In March 2002, the comic strip Beetle Bailey contained a valuable lesson for business presenters. As General Halftrack walked into his office, his secretary asked: "How was Lt. Fuzz's presentation?"
The General replied: "Like the Washington Monument." Puzzled, the secretary asked "The Washington Monument? General Halftrack responded, "Yeah, it took a long time to get to the point."
How often have you felt the frustration of General Halftrack because the speaker didn't "get to the point?" Worse, have people listening to your presentations been exasperated because they didn't know where you were taking them, didn't know what was your point?
An audience, whether it is one person or many, wants speakers to provide maximum relevant information, delivered in minimum time and in the clearest possible terms, centered on the needs and concerns of the audience.
Time is the defining aspect of any presentation. Few audiences have the time for a full exposition of a subject. Presenters must reduce and translate the salient data into an easily and quickly understood message.
The 3-1-2 System, the heart of my presentation skills workshop, enables presenters to organize their thoughts in the optimum manner to implant their message in the collective mind of the audience, and to Get to the Point.
Most people prepare their presentations using a 1-2-3 Method, drafting in the order of how they will deliver - (1) Opening, (2) Body and (3) Conclusion. This is the method to organize our thoughts we have been taught since elementary school.
Unfortunately, this system leads to various false starts, because the presenter is attempting to place the ten gallons of knowledge he or she hass on the subject into the eight-ounce glass of the presentation.
It is definitely not flexible, and forces the presenter to make changes on the fly. This results in time-pressed presentations lacking coherence. The traditional system of organizing our thoughts is simply not geared to 21st century presentations.
Let's see how the 3-1-2 system can help you "Get to the point."
Place the 30-60 second Bottom Line of your message on a 3x5card. This phrase should result in the intersection of the audience's needs and your objective goes on this card, which you mark with a 3.
Insert in front of this phrase words that signal the close of Your presentation, such as: "So, in conclusion" or "Let me leave you with this thought." You now have the words with which you will close with "punch."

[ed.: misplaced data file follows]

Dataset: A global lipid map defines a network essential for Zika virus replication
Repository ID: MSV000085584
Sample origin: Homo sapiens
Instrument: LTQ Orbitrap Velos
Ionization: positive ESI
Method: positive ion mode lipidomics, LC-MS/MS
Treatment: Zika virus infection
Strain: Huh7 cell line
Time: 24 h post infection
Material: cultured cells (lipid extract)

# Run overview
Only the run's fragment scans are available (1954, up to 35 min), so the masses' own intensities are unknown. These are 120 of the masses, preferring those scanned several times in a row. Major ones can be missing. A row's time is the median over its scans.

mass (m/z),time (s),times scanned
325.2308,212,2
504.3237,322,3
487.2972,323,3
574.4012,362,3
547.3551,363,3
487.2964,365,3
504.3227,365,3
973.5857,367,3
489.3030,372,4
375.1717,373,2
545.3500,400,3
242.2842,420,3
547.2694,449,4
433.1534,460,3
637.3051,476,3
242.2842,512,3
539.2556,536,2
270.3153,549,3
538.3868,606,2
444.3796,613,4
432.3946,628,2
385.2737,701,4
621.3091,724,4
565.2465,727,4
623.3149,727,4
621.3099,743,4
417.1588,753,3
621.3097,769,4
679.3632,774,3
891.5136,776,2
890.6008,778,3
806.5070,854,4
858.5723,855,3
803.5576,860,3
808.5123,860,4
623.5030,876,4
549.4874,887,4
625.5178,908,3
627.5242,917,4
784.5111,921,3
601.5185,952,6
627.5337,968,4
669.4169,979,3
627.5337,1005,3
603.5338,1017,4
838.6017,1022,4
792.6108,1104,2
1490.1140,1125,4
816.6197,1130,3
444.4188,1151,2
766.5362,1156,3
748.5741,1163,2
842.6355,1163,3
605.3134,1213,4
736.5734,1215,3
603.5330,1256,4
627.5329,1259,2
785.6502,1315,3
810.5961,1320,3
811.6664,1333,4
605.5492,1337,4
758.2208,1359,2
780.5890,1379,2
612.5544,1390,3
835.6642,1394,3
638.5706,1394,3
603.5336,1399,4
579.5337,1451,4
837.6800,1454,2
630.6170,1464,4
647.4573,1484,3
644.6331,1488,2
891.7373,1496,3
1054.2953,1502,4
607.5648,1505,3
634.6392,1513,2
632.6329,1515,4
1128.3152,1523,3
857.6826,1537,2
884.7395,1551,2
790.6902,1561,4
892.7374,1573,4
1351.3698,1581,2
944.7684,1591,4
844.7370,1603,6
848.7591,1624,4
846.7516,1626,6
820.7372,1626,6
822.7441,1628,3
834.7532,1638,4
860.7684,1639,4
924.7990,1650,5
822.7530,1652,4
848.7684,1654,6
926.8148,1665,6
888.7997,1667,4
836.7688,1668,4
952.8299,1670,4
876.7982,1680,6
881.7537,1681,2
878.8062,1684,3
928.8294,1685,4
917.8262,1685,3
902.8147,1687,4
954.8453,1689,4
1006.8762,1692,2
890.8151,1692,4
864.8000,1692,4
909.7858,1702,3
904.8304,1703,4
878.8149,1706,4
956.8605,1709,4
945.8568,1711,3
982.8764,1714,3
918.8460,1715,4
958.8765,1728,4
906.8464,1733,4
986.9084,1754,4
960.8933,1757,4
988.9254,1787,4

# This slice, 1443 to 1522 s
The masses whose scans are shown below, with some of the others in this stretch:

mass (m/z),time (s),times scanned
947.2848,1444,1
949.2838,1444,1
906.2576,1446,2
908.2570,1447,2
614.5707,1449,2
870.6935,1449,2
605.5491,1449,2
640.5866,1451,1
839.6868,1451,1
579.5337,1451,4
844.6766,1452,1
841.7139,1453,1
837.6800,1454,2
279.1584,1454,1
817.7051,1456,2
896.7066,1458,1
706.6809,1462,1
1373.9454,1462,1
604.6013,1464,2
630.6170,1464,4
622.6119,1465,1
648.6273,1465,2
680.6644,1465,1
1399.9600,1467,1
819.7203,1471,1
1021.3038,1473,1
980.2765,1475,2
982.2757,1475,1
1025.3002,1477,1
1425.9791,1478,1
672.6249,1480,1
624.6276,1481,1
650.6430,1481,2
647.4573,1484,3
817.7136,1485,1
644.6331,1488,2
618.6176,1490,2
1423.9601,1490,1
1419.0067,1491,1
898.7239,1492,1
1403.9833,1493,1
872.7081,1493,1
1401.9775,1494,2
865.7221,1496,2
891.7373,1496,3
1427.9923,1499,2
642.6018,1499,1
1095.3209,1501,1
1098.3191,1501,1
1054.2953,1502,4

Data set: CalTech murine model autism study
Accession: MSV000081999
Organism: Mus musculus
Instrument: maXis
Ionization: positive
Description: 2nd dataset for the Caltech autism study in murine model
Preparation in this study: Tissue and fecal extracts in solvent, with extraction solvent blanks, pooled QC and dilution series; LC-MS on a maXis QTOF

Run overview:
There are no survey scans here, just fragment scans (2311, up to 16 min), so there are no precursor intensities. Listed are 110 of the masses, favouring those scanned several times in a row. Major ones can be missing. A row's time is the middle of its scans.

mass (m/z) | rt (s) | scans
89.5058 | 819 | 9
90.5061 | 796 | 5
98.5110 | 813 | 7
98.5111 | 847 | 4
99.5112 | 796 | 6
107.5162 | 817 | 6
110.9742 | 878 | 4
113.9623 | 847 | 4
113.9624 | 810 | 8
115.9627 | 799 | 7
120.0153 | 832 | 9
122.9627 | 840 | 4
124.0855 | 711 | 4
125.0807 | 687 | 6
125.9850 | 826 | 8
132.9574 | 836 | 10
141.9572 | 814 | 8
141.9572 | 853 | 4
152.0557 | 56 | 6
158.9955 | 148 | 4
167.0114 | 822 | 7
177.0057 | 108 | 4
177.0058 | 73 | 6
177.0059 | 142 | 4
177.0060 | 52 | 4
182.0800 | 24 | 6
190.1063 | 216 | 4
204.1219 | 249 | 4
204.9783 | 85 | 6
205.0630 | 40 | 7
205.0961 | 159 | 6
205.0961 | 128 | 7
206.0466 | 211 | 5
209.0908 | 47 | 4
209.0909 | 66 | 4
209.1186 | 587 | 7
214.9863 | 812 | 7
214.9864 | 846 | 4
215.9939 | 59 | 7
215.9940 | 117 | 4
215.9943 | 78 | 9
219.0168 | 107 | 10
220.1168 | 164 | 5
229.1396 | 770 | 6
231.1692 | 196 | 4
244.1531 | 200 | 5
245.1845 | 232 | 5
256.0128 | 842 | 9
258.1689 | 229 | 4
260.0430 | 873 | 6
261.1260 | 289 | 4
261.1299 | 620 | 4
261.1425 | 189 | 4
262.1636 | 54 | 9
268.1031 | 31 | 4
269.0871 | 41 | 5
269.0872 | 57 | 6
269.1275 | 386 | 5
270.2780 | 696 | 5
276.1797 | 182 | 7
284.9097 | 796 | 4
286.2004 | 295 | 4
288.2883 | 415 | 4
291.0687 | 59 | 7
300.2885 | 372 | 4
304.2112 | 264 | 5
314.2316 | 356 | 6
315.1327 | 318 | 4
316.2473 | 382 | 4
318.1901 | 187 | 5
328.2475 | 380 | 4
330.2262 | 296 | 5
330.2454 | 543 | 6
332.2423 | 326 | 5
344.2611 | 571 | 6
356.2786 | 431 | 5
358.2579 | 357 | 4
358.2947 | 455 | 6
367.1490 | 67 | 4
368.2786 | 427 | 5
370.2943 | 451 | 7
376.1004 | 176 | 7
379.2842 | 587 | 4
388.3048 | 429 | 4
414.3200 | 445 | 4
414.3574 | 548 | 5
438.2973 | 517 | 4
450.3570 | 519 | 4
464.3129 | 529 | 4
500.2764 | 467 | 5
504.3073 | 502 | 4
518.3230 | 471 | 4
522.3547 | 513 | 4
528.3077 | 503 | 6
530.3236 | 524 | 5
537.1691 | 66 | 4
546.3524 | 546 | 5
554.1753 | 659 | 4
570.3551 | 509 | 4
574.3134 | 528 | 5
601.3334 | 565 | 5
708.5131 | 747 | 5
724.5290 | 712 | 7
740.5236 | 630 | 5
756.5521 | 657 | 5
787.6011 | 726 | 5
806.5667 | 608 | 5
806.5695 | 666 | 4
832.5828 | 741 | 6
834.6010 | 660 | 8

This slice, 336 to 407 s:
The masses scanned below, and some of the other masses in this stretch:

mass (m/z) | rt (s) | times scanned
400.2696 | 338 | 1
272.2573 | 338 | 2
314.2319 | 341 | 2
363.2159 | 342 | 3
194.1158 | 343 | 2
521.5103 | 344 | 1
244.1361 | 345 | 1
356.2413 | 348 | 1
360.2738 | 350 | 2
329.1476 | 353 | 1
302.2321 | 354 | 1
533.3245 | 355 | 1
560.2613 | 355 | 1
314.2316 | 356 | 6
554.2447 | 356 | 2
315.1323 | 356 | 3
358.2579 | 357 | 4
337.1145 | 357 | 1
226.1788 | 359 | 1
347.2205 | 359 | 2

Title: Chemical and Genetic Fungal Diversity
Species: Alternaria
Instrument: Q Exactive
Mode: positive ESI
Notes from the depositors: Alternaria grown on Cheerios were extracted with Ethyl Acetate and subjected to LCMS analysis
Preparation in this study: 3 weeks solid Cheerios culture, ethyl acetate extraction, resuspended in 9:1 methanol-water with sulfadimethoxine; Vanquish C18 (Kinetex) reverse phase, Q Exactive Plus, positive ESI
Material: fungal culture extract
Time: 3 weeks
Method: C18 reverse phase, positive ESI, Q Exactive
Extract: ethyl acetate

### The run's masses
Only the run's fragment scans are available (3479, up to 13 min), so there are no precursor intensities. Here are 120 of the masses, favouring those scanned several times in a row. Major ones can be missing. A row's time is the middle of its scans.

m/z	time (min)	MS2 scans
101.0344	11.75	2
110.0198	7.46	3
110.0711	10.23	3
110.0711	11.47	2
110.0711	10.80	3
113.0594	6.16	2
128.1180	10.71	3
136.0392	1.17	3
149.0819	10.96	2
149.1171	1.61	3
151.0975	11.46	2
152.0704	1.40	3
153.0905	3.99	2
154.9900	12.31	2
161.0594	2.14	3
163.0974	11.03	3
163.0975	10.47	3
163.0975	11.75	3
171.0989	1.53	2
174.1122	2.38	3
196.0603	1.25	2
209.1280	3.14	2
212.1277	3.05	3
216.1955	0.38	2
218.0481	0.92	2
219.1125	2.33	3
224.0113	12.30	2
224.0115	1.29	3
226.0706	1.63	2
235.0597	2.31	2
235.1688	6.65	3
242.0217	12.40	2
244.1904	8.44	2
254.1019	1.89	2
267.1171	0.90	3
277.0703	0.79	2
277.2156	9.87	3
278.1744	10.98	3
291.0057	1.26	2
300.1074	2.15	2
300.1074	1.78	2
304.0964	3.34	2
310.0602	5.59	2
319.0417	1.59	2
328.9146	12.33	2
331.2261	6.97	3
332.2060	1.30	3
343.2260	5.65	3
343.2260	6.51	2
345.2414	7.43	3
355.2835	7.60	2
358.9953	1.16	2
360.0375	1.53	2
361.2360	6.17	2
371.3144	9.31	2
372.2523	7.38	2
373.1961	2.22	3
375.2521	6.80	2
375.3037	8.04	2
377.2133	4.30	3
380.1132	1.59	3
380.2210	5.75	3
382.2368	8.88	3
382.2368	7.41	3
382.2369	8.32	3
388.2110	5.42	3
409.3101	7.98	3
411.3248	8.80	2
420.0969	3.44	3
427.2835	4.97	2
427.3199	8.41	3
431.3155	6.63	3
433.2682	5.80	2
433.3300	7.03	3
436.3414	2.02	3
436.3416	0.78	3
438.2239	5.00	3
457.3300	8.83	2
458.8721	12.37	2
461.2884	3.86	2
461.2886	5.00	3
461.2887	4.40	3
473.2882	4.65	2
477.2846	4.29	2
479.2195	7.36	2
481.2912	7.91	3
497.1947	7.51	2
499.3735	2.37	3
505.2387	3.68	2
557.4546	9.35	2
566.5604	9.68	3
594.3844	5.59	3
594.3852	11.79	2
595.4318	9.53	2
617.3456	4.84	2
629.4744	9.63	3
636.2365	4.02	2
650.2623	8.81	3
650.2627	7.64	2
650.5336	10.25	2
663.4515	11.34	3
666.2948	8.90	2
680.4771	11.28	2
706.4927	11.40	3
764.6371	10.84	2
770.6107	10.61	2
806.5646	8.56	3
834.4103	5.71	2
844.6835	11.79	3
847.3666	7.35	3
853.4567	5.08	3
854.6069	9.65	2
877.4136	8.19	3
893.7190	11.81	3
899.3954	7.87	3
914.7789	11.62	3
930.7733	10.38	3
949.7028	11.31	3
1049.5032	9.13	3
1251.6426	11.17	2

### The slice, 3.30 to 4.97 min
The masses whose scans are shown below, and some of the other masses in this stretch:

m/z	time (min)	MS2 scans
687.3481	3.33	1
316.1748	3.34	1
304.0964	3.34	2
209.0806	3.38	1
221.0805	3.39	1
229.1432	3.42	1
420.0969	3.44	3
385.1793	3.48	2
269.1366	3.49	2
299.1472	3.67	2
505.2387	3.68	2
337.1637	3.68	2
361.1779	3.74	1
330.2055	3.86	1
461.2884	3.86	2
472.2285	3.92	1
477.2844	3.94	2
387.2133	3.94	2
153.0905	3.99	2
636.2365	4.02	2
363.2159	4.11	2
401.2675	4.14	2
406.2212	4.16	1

This is your closing argument, to borrow a trial lawyer's technique. This phrase can also provide you with a a mini-presentation when you find that the allotted time for your presentation has been sharply reduced at the last minute.
Next, take another 3x5 card, mark it with a 1 and write an opening phrase that will cause the audience to listen because you have hit a psychological "hot button" that sends the signal "This will benefit you," or "This will keep you out of trouble." A startling statistic or an apt quotation from a well-known (to the audience) figure could also be in this opening as an attention-getter.
You might wish to include your "3 card" conclusion in your opening statement, and then inform the audience that you will now proceed to prove the validity of your conclusion.
The audience now knows where you are going, and can, in effect, open "files" on their mental desktops in order to absorb this information. Audience members will know at the outset just what is your point. They won't have to wait.
Remember that a business presentation is not a mystery novel. You want your audience to know "who shot John" right away, and then proceed to show the evidence. Above all, you want your audience to be alerted to the fact that you know what their material or psychological needs/problems are, and are prepared to provide information that addresses these concerns.
With the (3) and (1) cards filled out, you have the parameters of your presentation established. You know where you are going and can thus structure your presentation so the audience knows where you are taking them. Take a few cards, marked 2A, 2B 2C, etc. and list your supporting arguments.
The 3-1-2 System ensures that the most important information you wish the audience to retain and act upon is placed at the beginning and the end. The 3-1-2 system will help you "Get to the point," and avoid the criticism General Halftrack meted out to Lt. Fuzz.
About The Author
Larry Tracy, author of The Shortcut to Persuasive Presentations, (Amazon.com), is a retired Army colonel described by President Ronald Reagan as "an extraordinarily effective speaker." He now conducts executive presentation skills workshops. Contact him at (703) 360-3222, email@example.com. For free tips on presentation skills, visit www.tracy-presentation.com.